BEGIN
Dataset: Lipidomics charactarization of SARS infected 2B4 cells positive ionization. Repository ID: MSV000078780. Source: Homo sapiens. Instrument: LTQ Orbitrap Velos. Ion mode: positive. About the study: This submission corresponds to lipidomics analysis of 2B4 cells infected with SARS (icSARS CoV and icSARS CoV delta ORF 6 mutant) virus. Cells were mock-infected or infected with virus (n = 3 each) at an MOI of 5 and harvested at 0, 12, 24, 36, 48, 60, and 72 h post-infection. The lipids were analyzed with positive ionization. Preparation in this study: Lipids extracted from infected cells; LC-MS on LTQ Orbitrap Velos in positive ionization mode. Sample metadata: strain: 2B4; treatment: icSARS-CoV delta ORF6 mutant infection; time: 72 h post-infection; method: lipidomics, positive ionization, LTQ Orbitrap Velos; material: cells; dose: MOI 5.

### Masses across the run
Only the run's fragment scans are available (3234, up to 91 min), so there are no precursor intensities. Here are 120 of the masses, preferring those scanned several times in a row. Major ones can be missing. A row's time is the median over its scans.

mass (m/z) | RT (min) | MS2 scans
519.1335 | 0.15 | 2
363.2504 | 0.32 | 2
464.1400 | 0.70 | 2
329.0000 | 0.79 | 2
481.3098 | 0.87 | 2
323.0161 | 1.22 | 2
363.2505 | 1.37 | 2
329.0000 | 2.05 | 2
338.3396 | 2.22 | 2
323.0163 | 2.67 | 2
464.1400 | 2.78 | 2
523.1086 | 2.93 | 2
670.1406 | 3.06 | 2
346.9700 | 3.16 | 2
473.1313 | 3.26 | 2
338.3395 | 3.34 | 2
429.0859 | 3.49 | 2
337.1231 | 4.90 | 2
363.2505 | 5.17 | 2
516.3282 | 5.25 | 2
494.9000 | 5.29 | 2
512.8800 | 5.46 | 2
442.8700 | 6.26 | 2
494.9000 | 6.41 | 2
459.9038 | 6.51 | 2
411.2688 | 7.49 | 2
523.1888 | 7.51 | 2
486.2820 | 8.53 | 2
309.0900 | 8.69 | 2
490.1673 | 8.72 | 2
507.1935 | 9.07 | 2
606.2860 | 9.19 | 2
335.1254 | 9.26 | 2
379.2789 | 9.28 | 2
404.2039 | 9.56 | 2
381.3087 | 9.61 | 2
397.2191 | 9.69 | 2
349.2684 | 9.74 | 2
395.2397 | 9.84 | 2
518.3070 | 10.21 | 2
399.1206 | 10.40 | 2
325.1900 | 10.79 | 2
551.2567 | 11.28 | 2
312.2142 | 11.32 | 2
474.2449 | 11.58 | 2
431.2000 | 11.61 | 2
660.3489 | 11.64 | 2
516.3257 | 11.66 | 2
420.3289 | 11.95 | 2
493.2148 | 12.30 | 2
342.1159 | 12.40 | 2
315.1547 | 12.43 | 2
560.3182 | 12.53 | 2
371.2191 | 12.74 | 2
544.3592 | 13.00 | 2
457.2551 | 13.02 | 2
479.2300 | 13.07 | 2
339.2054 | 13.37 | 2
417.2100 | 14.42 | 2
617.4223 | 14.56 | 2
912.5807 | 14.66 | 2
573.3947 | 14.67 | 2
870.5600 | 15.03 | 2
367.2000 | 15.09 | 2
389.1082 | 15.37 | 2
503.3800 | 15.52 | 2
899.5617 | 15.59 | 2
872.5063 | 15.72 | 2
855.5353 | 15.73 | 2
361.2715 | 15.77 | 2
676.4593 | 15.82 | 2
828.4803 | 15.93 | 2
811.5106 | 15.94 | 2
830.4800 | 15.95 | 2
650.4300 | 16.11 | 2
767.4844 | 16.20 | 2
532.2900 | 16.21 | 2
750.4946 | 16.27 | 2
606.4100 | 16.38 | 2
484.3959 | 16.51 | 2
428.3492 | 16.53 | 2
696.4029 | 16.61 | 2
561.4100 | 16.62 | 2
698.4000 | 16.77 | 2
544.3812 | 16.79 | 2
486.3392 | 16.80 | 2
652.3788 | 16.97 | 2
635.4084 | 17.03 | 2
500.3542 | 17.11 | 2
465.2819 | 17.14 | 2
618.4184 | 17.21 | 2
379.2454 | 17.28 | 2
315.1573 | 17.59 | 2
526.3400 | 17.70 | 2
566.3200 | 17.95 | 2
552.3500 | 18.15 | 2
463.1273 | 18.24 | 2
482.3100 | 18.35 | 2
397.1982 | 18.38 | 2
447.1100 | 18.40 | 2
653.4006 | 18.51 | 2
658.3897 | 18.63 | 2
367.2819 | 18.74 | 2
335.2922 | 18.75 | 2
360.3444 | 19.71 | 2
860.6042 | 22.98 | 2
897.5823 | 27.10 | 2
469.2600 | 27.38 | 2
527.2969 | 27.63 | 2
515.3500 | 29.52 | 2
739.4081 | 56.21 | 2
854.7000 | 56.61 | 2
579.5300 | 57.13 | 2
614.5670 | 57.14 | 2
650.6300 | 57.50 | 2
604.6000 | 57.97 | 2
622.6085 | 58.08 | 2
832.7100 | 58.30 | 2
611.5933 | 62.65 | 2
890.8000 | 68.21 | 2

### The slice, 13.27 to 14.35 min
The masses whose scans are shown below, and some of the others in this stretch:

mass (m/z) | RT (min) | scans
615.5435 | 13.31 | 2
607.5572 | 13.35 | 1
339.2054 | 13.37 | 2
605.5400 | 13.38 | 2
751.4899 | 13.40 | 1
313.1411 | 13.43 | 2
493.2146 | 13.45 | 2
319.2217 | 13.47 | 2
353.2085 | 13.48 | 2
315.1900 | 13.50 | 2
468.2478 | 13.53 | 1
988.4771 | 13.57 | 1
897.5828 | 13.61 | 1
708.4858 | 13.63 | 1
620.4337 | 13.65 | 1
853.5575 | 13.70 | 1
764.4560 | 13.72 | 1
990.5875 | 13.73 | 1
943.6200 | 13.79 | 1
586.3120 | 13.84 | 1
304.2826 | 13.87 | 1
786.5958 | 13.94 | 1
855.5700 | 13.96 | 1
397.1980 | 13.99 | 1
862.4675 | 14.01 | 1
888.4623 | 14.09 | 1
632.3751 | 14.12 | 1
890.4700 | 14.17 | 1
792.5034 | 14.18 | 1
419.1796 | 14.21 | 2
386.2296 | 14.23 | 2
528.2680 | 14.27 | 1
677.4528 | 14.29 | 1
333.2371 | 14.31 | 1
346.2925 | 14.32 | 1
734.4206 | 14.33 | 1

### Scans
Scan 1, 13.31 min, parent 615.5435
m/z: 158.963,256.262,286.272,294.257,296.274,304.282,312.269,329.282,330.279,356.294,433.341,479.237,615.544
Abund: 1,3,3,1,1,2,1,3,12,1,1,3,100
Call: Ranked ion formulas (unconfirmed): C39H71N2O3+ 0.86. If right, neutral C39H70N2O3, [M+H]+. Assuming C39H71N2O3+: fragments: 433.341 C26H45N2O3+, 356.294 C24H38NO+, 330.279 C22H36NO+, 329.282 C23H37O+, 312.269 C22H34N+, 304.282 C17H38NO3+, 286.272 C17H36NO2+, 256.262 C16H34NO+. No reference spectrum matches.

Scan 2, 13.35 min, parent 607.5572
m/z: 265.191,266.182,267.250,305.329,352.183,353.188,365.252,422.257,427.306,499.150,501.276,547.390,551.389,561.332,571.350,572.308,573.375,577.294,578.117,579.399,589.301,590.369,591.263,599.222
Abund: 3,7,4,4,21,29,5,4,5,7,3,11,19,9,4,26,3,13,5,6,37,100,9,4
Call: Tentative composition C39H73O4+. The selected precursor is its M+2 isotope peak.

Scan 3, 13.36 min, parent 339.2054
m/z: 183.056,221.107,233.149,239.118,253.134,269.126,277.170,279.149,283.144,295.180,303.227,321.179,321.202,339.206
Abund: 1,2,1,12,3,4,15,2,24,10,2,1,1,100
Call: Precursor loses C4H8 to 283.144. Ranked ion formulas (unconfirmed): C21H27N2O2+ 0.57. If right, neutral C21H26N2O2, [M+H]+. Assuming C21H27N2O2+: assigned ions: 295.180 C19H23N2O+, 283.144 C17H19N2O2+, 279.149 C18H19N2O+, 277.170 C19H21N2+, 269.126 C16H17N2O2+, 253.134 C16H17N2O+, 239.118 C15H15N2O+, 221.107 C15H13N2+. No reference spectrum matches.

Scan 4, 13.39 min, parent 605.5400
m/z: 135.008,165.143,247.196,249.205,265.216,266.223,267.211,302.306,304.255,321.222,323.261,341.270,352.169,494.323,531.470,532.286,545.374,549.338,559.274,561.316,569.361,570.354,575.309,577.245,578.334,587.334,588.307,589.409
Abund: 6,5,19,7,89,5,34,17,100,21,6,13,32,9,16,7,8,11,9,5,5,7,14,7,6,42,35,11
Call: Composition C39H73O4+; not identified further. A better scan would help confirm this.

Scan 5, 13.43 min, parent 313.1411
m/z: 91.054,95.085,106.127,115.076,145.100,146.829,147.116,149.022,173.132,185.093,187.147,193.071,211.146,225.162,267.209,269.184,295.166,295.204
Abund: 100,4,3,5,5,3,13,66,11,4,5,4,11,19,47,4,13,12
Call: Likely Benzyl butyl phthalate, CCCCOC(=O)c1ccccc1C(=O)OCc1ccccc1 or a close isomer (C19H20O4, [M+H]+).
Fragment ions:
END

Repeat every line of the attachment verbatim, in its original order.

Dataset: Lipidomics charactarization of SARS infected 2B4 cells positive ionization. Repository ID: MSV000078780. Source: Homo sapiens. Instrument: LTQ Orbitrap Velos. Ion mode: positive. About the study: This submission corresponds to lipidomics analysis of 2B4 cells infected with SARS (icSARS CoV and icSARS CoV delta ORF 6 mutant) virus. Cells were mock-infected or infected with virus (n = 3 each) at an MOI of 5 and harvested at 0, 12, 24, 36, 48, 60, and 72 h post-infection. The lipids were analyzed with positive ionization. Preparation in this study: Lipids extracted from infected cells; LC-MS on LTQ Orbitrap Velos in positive ionization mode. Sample metadata: strain: 2B4; treatment: icSARS-CoV delta ORF6 mutant infection; time: 72 h post-infection; method: lipidomics, positive ionization, LTQ Orbitrap Velos; material: cells; dose: MOI 5.

### Masses across the run
Only the run's fragment scans are available (3234, up to 91 min), so there are no precursor intensities. Here are 120 of the masses, preferring those scanned several times in a row. Major ones can be missing. A row's time is the median over its scans.

mass (m/z) | RT (min) | MS2 scans
519.1335 | 0.15 | 2
363.2504 | 0.32 | 2
464.1400 | 0.70 | 2
329.0000 | 0.79 | 2
481.3098 | 0.87 | 2
323.0161 | 1.22 | 2
363.2505 | 1.37 | 2
329.0000 | 2.05 | 2
338.3396 | 2.22 | 2
323.0163 | 2.67 | 2
464.1400 | 2.78 | 2
523.1086 | 2.93 | 2
670.1406 | 3.06 | 2
346.9700 | 3.16 | 2
473.1313 | 3.26 | 2
338.3395 | 3.34 | 2
429.0859 | 3.49 | 2
337.1231 | 4.90 | 2
363.2505 | 5.17 | 2
516.3282 | 5.25 | 2
494.9000 | 5.29 | 2
512.8800 | 5.46 | 2
442.8700 | 6.26 | 2
494.9000 | 6.41 | 2
459.9038 | 6.51 | 2
411.2688 | 7.49 | 2
523.1888 | 7.51 | 2
486.2820 | 8.53 | 2
309.0900 | 8.69 | 2
490.1673 | 8.72 | 2
507.1935 | 9.07 | 2
606.2860 | 9.19 | 2
335.1254 | 9.26 | 2
379.2789 | 9.28 | 2
404.2039 | 9.56 | 2
381.3087 | 9.61 | 2
397.2191 | 9.69 | 2
349.2684 | 9.74 | 2
395.2397 | 9.84 | 2
518.3070 | 10.21 | 2
399.1206 | 10.40 | 2
325.1900 | 10.79 | 2
551.2567 | 11.28 | 2
312.2142 | 11.32 | 2
474.2449 | 11.58 | 2
431.2000 | 11.61 | 2
660.3489 | 11.64 | 2
516.3257 | 11.66 | 2
420.3289 | 11.95 | 2
493.2148 | 12.30 | 2
342.1159 | 12.40 | 2
315.1547 | 12.43 | 2
560.3182 | 12.53 | 2
371.2191 | 12.74 | 2
544.3592 | 13.00 | 2
457.2551 | 13.02 | 2
479.2300 | 13.07 | 2
339.2054 | 13.37 | 2
417.2100 | 14.42 | 2
617.4223 | 14.56 | 2
912.5807 | 14.66 | 2
573.3947 | 14.67 | 2
870.5600 | 15.03 | 2
367.2000 | 15.09 | 2
389.1082 | 15.37 | 2
503.3800 | 15.52 | 2
899.5617 | 15.59 | 2
872.5063 | 15.72 | 2
855.5353 | 15.73 | 2
361.2715 | 15.77 | 2
676.4593 | 15.82 | 2
828.4803 | 15.93 | 2
811.5106 | 15.94 | 2
830.4800 | 15.95 | 2
650.4300 | 16.11 | 2
767.4844 | 16.20 | 2
532.2900 | 16.21 | 2
750.4946 | 16.27 | 2
606.4100 | 16.38 | 2
484.3959 | 16.51 | 2
428.3492 | 16.53 | 2
696.4029 | 16.61 | 2
561.4100 | 16.62 | 2
698.4000 | 16.77 | 2
544.3812 | 16.79 | 2
486.3392 | 16.80 | 2
652.3788 | 16.97 | 2
635.4084 | 17.03 | 2
500.3542 | 17.11 | 2
465.2819 | 17.14 | 2
618.4184 | 17.21 | 2
379.2454 | 17.28 | 2
315.1573 | 17.59 | 2
526.3400 | 17.70 | 2
566.3200 | 17.95 | 2
552.3500 | 18.15 | 2
463.1273 | 18.24 | 2
482.3100 | 18.35 | 2
397.1982 | 18.38 | 2
447.1100 | 18.40 | 2
653.4006 | 18.51 | 2
658.3897 | 18.63 | 2
367.2819 | 18.74 | 2
335.2922 | 18.75 | 2
360.3444 | 19.71 | 2
860.6042 | 22.98 | 2
897.5823 | 27.10 | 2
469.2600 | 27.38 | 2
527.2969 | 27.63 | 2
515.3500 | 29.52 | 2
739.4081 | 56.21 | 2
854.7000 | 56.61 | 2
579.5300 | 57.13 | 2
614.5670 | 57.14 | 2
650.6300 | 57.50 | 2
604.6000 | 57.97 | 2
622.6085 | 58.08 | 2
832.7100 | 58.30 | 2
611.5933 | 62.65 | 2
890.8000 | 68.21 | 2

### The slice, 13.27 to 14.35 min
The masses whose scans are shown below, and some of the others in this stretch:

mass (m/z) | RT (min) | scans
615.5435 | 13.31 | 2
607.5572 | 13.35 | 1
339.2054 | 13.37 | 2
605.5400 | 13.38 | 2
751.4899 | 13.40 | 1
313.1411 | 13.43 | 2
493.2146 | 13.45 | 2
319.2217 | 13.47 | 2
353.2085 | 13.48 | 2
315.1900 | 13.50 | 2
468.2478 | 13.53 | 1
988.4771 | 13.57 | 1
897.5828 | 13.61 | 1
708.4858 | 13.63 | 1
620.4337 | 13.65 | 1
853.5575 | 13.70 | 1
764.4560 | 13.72 | 1
990.5875 | 13.73 | 1
943.6200 | 13.79 | 1
586.3120 | 13.84 | 1
304.2826 | 13.87 | 1
786.5958 | 13.94 | 1
855.5700 | 13.96 | 1
397.1980 | 13.99 | 1
862.4675 | 14.01 | 1
888.4623 | 14.09 | 1
632.3751 | 14.12 | 1
890.4700 | 14.17 | 1
792.5034 | 14.18 | 1
419.1796 | 14.21 | 2
386.2296 | 14.23 | 2
528.2680 | 14.27 | 1
677.4528 | 14.29 | 1
333.2371 | 14.31 | 1
346.2925 | 14.32 | 1
734.4206 | 14.33 | 1

### Scans
Scan 1, 13.31 min, parent 615.5435
m/z: 158.963,256.262,286.272,294.257,296.274,304.282,312.269,329.282,330.279,356.294,433.341,479.237,615.544
Abund: 1,3,3,1,1,2,1,3,12,1,1,3,100
Call: Ranked ion formulas (unconfirmed): C39H71N2O3+ 0.86. If right, neutral C39H70N2O3, [M+H]+. Assuming C39H71N2O3+: fragments: 433.341 C26H45N2O3+, 356.294 C24H38NO+, 330.279 C22H36NO+, 329.282 C23H37O+, 312.269 C22H34N+, 304.282 C17H38NO3+, 286.272 C17H36NO2+, 256.262 C16H34NO+. No reference spectrum matches.

Scan 2, 13.35 min, parent 607.5572
m/z: 265.191,266.182,267.250,305.329,352.183,353.188,365.252,422.257,427.306,499.150,501.276,547.390,551.389,561.332,571.350,572.308,573.375,577.294,578.117,579.399,589.301,590.369,591.263,599.222
Abund: 3,7,4,4,21,29,5,4,5,7,3,11,19,9,4,26,3,13,5,6,37,100,9,4
Call: Tentative composition C39H73O4+. The selected precursor is its M+2 isotope peak.

Scan 3, 13.36 min, parent 339.2054
m/z: 183.056,221.107,233.149,239.118,253.134,269.126,277.170,279.149,283.144,295.180,303.227,321.179,321.202,339.206
Abund: 1,2,1,12,3,4,15,2,24,10,2,1,1,100
Call: Precursor loses C4H8 to 283.144. Ranked ion formulas (unconfirmed): C21H27N2O2+ 0.57. If right, neutral C21H26N2O2, [M+H]+. Assuming C21H27N2O2+: assigned ions: 295.180 C19H23N2O+, 283.144 C17H19N2O2+, 279.149 C18H19N2O+, 277.170 C19H21N2+, 269.126 C16H17N2O2+, 253.134 C16H17N2O+, 239.118 C15H15N2O+, 221.107 C15H13N2+. No reference spectrum matches.

Scan 4, 13.39 min, parent 605.5400
m/z: 135.008,165.143,247.196,249.205,265.216,266.223,267.211,302.306,304.255,321.222,323.261,341.270,352.169,494.323,531.470,532.286,545.374,549.338,559.274,561.316,569.361,570.354,575.309,577.245,578.334,587.334,588.307,589.409
Abund: 6,5,19,7,89,5,34,17,100,21,6,13,32,9,16,7,8,11,9,5,5,7,14,7,6,42,35,11
Call: Composition C39H73O4+; not identified further. A better scan would help confirm this.

Scan 5, 13.43 min, parent 313.1411
m/z: 91.054,95.085,106.127,115.076,145.100,146.829,147.116,149.022,173.132,185.093,187.147,193.071,211.146,225.162,267.209,269.184,295.166,295.204
Abund: 100,4,3,5,5,3,13,66,11,4,5,4,11,19,47,4,13,12
Call: Likely Benzyl butyl phthalate, CCCCOC(=O)c1ccccc1C(=O)OCc1ccccc1 or a close isomer (C19H20O4, [M+H]+).
Fragment ions: